Original Article
Copyright ©2013 Baishideng Publishing Group Co., Limited. All rights reserved.
World J Gastroenterol. Aug 14, 2013; 19(30): 4897-4906
Published online Aug 14, 2013. doi: 10.3748/wjg.v19.i30.4897
Infective severe acute pancreatitis: A comparison of 99mTc-ciprofloxacin scintigraphy and computed tomography
Jian-Hua Wang, Gao-Feng Sun, Jian Zhang, Cheng-Wei Shao, Chang-Jing Zuo, Jun Hao, Jian-Ming Zheng, Xiao-Yuan Feng
Jian-Hua Wang, Department of Radiology, the Affiliated Hospital of Medical School of Ningbo University, Ningbo 315020, Zhejiang Province, China
Gao-Feng Sun, Jian Zhang, Chang-Jing Zuo, Department of Nuclear Medicine, Changhai Hospital, Second Military Medical University, Shanghai 200433, China
Cheng-Wei Shao, Department of Radiology, Changhai Hospital, Second Military Medical University, Shanghai 200433, China
Jun Hao, Department of Pancreatic Surgery, Changhai Hospital, Second Military Medical University, Shanghai 200433, China
Jian-Ming Zheng, Department of Pathology, Changhai Hospital, Second Military Medical University, Shanghai 200433, China
Xiao-Yuan Feng, Department of Radiology, Huashan Hospital, Fudan University, Shanghai 200040, China
Author contributions: Wang JH and Sun GF contributed equally to this work, performed the experiments, and analyzed the data and drafted the paper; Zhang J and Shao CW analyzed images and revised the paper; Zuo CJ designed the study, analyzed the data and revised the paper; Hao J established the animal models; Zheng JM performed pathologic examinations, analyzed the data and revised the paper; Feng XY designed the study and revised the paper.
Supported by The National Natural Science Foundation of China, No. 81170435 and 30570535; Natural Science Foundation of Zhejiang Province, No. LY13H070008; Medicine and Health Science and Technology Project of Zhejiang Province, 2013KYA182 and 2012KYB176; Natural Science Foundation of Ningbo, 2010A610052; the Dawn Program of the Shanghai Education Committee, 06SG41; the Scientific Research Foundation of the Shanghai Municipal Public Health Bureau, 2007JG0069; and China Postdoctoral Science Foundation, 20100480545
Correspondence to: Chang-Jing Zuo, MD, Department of Nuclear Medicine, Changhai Hospital, Second Military Medical University, 168 Changhai Road, Shanghai 200433, China. changjing.zuo@gmail.com
Telephone: +86-21-31162238 Fax: + 86-21-31162238
Received: February 17, 2013
Revised: April 12, 2013
Accepted: May 16, 2013
Published online: August 14, 2013

AIM: To evaluate 99mTc-ciprofloxacin scintigraphy compared with computed tomography (CT) for detecting secondary infections associated with severe acute pancreatitis (SAP) in swine.

METHODS: Six healthy swine were assigned to a normal control group (group A, n = 6). SAP was induced in group B (n = 9) and C (n = 18), followed by inoculation of the resulting pancreatic necroses with inactive Escherichia coli (E. coli) (group B) and active E. coli (group C), respectively. At 7 d after inoculation, a CT scan and a series of analyses using infecton imaging (at 0.5, 1, 2, 3, 4 and 6 h after the administration of 370 MBq of intravenous infecton) were performed. The scintigrams were visually evaluated and semi-quantitatively analyzed using region of interest assignments. The differences in infecton uptake and changes in the lesion-background radioactive count ratios (L/B) in the 3 groups were recorded and compared. After imaging detection, histopathology and bacterial examinations were performed, and infected SAP was regarded as positive. The imaging findings were compared with histopathological and bacteriological results.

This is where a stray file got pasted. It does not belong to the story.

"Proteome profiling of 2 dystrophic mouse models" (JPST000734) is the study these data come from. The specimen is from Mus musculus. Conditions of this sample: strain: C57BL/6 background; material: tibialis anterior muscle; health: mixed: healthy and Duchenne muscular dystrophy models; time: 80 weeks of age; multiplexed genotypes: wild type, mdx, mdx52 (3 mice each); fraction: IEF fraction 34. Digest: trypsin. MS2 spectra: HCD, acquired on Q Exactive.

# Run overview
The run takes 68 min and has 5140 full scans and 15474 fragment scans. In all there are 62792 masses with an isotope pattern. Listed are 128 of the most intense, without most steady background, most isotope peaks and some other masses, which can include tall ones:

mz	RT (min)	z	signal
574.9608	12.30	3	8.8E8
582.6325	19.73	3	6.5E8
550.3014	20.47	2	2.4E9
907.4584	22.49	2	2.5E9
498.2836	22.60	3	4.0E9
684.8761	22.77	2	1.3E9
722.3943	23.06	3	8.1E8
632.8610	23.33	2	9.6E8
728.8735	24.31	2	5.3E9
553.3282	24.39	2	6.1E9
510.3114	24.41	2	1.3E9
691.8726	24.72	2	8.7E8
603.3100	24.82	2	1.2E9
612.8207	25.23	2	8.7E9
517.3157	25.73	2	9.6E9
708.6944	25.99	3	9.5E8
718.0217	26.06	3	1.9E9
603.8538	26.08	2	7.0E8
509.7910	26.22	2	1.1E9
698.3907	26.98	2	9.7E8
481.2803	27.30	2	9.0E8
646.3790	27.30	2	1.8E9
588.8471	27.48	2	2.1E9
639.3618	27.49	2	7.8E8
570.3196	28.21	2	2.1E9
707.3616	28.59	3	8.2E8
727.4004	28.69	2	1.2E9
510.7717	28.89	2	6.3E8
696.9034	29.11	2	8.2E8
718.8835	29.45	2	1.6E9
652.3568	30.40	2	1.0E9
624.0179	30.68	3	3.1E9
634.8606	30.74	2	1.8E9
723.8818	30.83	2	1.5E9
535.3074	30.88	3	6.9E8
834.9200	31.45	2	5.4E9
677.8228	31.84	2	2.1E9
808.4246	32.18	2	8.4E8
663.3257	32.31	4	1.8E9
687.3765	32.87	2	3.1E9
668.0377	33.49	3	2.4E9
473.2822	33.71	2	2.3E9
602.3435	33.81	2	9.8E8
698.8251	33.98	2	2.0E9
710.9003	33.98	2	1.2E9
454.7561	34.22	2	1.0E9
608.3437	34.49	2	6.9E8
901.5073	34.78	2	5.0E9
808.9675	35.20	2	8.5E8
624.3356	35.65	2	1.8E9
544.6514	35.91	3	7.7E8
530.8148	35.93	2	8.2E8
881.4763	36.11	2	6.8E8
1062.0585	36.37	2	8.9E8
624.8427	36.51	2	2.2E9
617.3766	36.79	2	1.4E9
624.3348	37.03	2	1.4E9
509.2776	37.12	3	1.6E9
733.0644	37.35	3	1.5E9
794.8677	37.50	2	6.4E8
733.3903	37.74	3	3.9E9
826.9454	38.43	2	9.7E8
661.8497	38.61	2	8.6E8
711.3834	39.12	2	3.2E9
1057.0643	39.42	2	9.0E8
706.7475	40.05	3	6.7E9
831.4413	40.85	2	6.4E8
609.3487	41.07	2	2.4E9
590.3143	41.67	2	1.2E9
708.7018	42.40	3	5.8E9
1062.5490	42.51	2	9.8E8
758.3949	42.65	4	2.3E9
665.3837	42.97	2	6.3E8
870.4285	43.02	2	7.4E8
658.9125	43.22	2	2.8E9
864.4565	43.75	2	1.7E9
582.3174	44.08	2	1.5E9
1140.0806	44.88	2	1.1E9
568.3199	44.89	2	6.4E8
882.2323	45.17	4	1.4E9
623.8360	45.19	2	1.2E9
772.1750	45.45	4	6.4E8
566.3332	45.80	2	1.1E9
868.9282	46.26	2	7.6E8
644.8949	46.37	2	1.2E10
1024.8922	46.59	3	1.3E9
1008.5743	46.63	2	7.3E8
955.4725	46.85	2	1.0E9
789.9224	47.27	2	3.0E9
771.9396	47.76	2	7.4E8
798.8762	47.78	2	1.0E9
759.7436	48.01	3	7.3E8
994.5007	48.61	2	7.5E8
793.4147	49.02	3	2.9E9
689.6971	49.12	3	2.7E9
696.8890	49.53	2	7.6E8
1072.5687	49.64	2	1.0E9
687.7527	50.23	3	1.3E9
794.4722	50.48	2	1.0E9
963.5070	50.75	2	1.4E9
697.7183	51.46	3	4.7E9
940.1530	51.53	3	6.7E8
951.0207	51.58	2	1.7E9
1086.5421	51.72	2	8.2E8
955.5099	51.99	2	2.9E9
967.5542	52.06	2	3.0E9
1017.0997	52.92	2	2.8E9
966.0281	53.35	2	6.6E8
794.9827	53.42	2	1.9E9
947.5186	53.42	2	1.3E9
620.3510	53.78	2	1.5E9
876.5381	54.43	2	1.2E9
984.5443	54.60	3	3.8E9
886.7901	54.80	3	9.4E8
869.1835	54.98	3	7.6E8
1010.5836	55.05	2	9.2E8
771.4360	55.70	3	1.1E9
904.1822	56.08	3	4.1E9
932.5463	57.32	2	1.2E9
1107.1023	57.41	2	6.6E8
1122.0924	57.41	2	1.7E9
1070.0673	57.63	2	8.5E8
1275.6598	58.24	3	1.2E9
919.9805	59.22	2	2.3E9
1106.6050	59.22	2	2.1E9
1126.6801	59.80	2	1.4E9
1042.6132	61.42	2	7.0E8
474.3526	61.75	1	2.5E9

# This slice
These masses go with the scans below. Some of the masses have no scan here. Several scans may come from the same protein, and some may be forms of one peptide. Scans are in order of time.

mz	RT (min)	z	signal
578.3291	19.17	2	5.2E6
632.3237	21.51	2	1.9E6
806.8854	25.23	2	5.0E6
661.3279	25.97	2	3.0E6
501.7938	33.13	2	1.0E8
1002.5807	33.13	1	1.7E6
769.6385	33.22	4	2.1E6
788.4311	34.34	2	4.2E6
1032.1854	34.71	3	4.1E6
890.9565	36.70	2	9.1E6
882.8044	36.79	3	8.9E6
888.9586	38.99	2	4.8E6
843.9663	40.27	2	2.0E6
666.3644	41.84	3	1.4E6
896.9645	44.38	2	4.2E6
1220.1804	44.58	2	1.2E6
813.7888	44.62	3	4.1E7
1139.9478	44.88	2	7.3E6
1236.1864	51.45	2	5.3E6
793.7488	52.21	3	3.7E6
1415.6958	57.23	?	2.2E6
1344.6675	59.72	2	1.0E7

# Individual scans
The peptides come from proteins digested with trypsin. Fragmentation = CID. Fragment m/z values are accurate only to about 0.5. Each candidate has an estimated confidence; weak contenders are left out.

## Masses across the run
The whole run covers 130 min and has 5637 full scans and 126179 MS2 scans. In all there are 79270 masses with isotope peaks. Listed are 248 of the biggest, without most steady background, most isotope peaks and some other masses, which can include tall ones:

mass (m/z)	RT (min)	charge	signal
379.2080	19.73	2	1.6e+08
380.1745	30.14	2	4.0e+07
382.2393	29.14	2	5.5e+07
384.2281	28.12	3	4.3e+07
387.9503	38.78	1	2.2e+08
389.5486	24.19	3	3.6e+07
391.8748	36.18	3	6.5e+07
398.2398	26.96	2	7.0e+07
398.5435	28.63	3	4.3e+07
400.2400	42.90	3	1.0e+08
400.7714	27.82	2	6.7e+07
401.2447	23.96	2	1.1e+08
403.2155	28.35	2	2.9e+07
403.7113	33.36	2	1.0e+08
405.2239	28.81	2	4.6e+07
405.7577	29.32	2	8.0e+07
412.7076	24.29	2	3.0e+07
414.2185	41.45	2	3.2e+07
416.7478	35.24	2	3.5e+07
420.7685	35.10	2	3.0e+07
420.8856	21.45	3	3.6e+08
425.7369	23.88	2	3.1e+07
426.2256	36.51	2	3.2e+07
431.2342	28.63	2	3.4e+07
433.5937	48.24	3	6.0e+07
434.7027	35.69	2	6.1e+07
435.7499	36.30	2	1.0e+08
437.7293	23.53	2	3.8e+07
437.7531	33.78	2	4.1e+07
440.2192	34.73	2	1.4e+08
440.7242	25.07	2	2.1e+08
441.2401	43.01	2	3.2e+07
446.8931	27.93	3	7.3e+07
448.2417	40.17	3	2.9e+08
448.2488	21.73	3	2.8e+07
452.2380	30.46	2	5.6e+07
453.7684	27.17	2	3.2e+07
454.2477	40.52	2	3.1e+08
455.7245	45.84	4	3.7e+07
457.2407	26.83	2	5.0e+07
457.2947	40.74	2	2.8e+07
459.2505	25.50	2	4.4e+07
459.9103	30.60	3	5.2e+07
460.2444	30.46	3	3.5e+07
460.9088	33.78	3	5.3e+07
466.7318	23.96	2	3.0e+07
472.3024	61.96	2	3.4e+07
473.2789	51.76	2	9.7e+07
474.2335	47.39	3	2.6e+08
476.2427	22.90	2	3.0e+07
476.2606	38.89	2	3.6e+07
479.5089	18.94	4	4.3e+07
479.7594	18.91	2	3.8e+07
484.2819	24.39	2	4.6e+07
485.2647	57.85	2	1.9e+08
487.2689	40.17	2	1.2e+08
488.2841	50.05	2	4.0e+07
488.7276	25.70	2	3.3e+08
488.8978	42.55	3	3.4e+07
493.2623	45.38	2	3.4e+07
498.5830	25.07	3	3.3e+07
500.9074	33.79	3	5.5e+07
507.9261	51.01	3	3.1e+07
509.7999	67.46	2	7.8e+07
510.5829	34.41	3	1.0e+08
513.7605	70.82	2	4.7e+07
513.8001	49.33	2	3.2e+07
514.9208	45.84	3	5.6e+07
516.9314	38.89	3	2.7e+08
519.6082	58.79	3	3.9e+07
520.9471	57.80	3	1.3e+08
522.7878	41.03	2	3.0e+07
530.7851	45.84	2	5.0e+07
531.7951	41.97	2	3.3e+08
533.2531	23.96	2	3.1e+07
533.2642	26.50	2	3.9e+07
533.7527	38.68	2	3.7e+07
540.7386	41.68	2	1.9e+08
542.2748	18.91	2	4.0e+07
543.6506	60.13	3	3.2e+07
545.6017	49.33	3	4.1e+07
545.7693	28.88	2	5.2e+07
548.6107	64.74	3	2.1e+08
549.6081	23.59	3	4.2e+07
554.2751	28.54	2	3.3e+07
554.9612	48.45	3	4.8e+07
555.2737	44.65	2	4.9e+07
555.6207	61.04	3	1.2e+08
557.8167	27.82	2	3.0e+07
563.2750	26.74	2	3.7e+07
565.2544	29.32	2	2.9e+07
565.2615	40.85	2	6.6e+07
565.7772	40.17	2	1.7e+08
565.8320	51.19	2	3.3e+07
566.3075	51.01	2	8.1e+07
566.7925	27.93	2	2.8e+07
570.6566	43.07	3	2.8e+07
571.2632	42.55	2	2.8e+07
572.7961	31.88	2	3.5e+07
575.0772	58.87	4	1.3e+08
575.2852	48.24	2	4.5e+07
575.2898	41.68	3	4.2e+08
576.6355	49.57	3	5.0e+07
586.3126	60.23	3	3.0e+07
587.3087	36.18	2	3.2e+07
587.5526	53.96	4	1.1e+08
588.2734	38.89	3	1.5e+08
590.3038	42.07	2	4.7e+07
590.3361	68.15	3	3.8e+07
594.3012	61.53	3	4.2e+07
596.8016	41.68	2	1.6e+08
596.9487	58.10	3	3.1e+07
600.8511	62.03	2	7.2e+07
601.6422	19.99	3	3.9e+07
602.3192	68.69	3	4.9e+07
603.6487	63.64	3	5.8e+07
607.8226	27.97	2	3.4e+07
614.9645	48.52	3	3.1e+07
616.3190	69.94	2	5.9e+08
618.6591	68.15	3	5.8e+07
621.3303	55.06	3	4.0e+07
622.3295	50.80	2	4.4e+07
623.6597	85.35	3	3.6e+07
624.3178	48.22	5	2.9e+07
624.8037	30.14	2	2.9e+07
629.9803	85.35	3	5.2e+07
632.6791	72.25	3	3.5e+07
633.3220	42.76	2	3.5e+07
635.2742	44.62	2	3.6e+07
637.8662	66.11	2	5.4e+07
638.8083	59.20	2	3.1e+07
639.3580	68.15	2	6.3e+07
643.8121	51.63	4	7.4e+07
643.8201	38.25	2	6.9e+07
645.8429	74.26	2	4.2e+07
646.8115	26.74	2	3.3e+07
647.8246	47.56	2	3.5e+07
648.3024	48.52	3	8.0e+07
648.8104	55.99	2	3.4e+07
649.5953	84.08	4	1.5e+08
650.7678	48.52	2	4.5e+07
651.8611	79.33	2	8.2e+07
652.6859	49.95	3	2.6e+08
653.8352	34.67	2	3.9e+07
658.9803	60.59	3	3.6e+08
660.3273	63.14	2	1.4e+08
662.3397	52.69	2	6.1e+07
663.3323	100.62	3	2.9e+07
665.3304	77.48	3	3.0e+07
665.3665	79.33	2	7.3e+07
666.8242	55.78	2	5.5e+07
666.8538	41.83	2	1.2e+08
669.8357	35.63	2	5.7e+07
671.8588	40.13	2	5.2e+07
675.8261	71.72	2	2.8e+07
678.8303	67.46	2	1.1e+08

RESULTS: In group A, 6 animals survived without infection in the pancreas. In group B, 7/9 swine survived and one suffered from infection. In group C, 15/18 animals survived with infection. Hence, the number of normal, non-infected and infected SAP swine was 6, 6 and 16, respectively. The sensitivity, specificity, accuracy, positive predictive value and negative predictive value of the infecton method were 93.8% (15/16), 91.7% (11/12), 92.9% (26/28), 93.8% (15/16) and 91.7% (11/12), whereas these values for CT were 12.5% (2/16), 100.0% (12/12), 50.0% (14/28), 100.0% (2/2) and 46.2% (12/26), respectively. The changes in L/B for the infected SAP were significantly different from those of the non-infected and normal swine (P < 0.001). The mean L/B of the infectious foci at 0.5, 1, 2, 3, 4 and 6 h was 1.17 ± 0.10, 1.71 ± 0.30, 2.46 ± 0.45, 3.36 ± 0.33, 2.04 ± 0.37 and 1.1988 ± 0.09, respectively. At 3 h, the radioactive counts (2350.25 ± 602.35 k) and the mean L/B of the infectious foci were significantly higher than that at 0.5 h (P = 0.000), 1 h (P = 0.000), 2 h (P = 0.04), 4 h (P = 0.000) and 6 h (P = 0.000).

CONCLUSION: 99mTc-ciprofloxacin scintigraphy may be an effective procedure for detecting SAP secondary infections with higher sensitivity and accuracy than CT.

Keywords: Pancreatitis, Infection, Radionuclide imaging, Ciprofloxacin, X-ray computed tomography

Core tip: We successfully used a specific inflammatory agent, 99mTc-ciprofloxacin, which non-invasively detected secondary infections in an infective severe acute pancreatitis (SAP) model with higher sensitivity and accuracy than computed tomography. This method may be an effective tool for accurately diagnosing and assessing the severity of secondary infections in human SAP patients in the future. To our knowledge, there have been no previous studies that have compared the differential diagnosis of non-infectious and infectious SAP using 99mTc-ciprofloxacin imaging and histopathological and biological methods.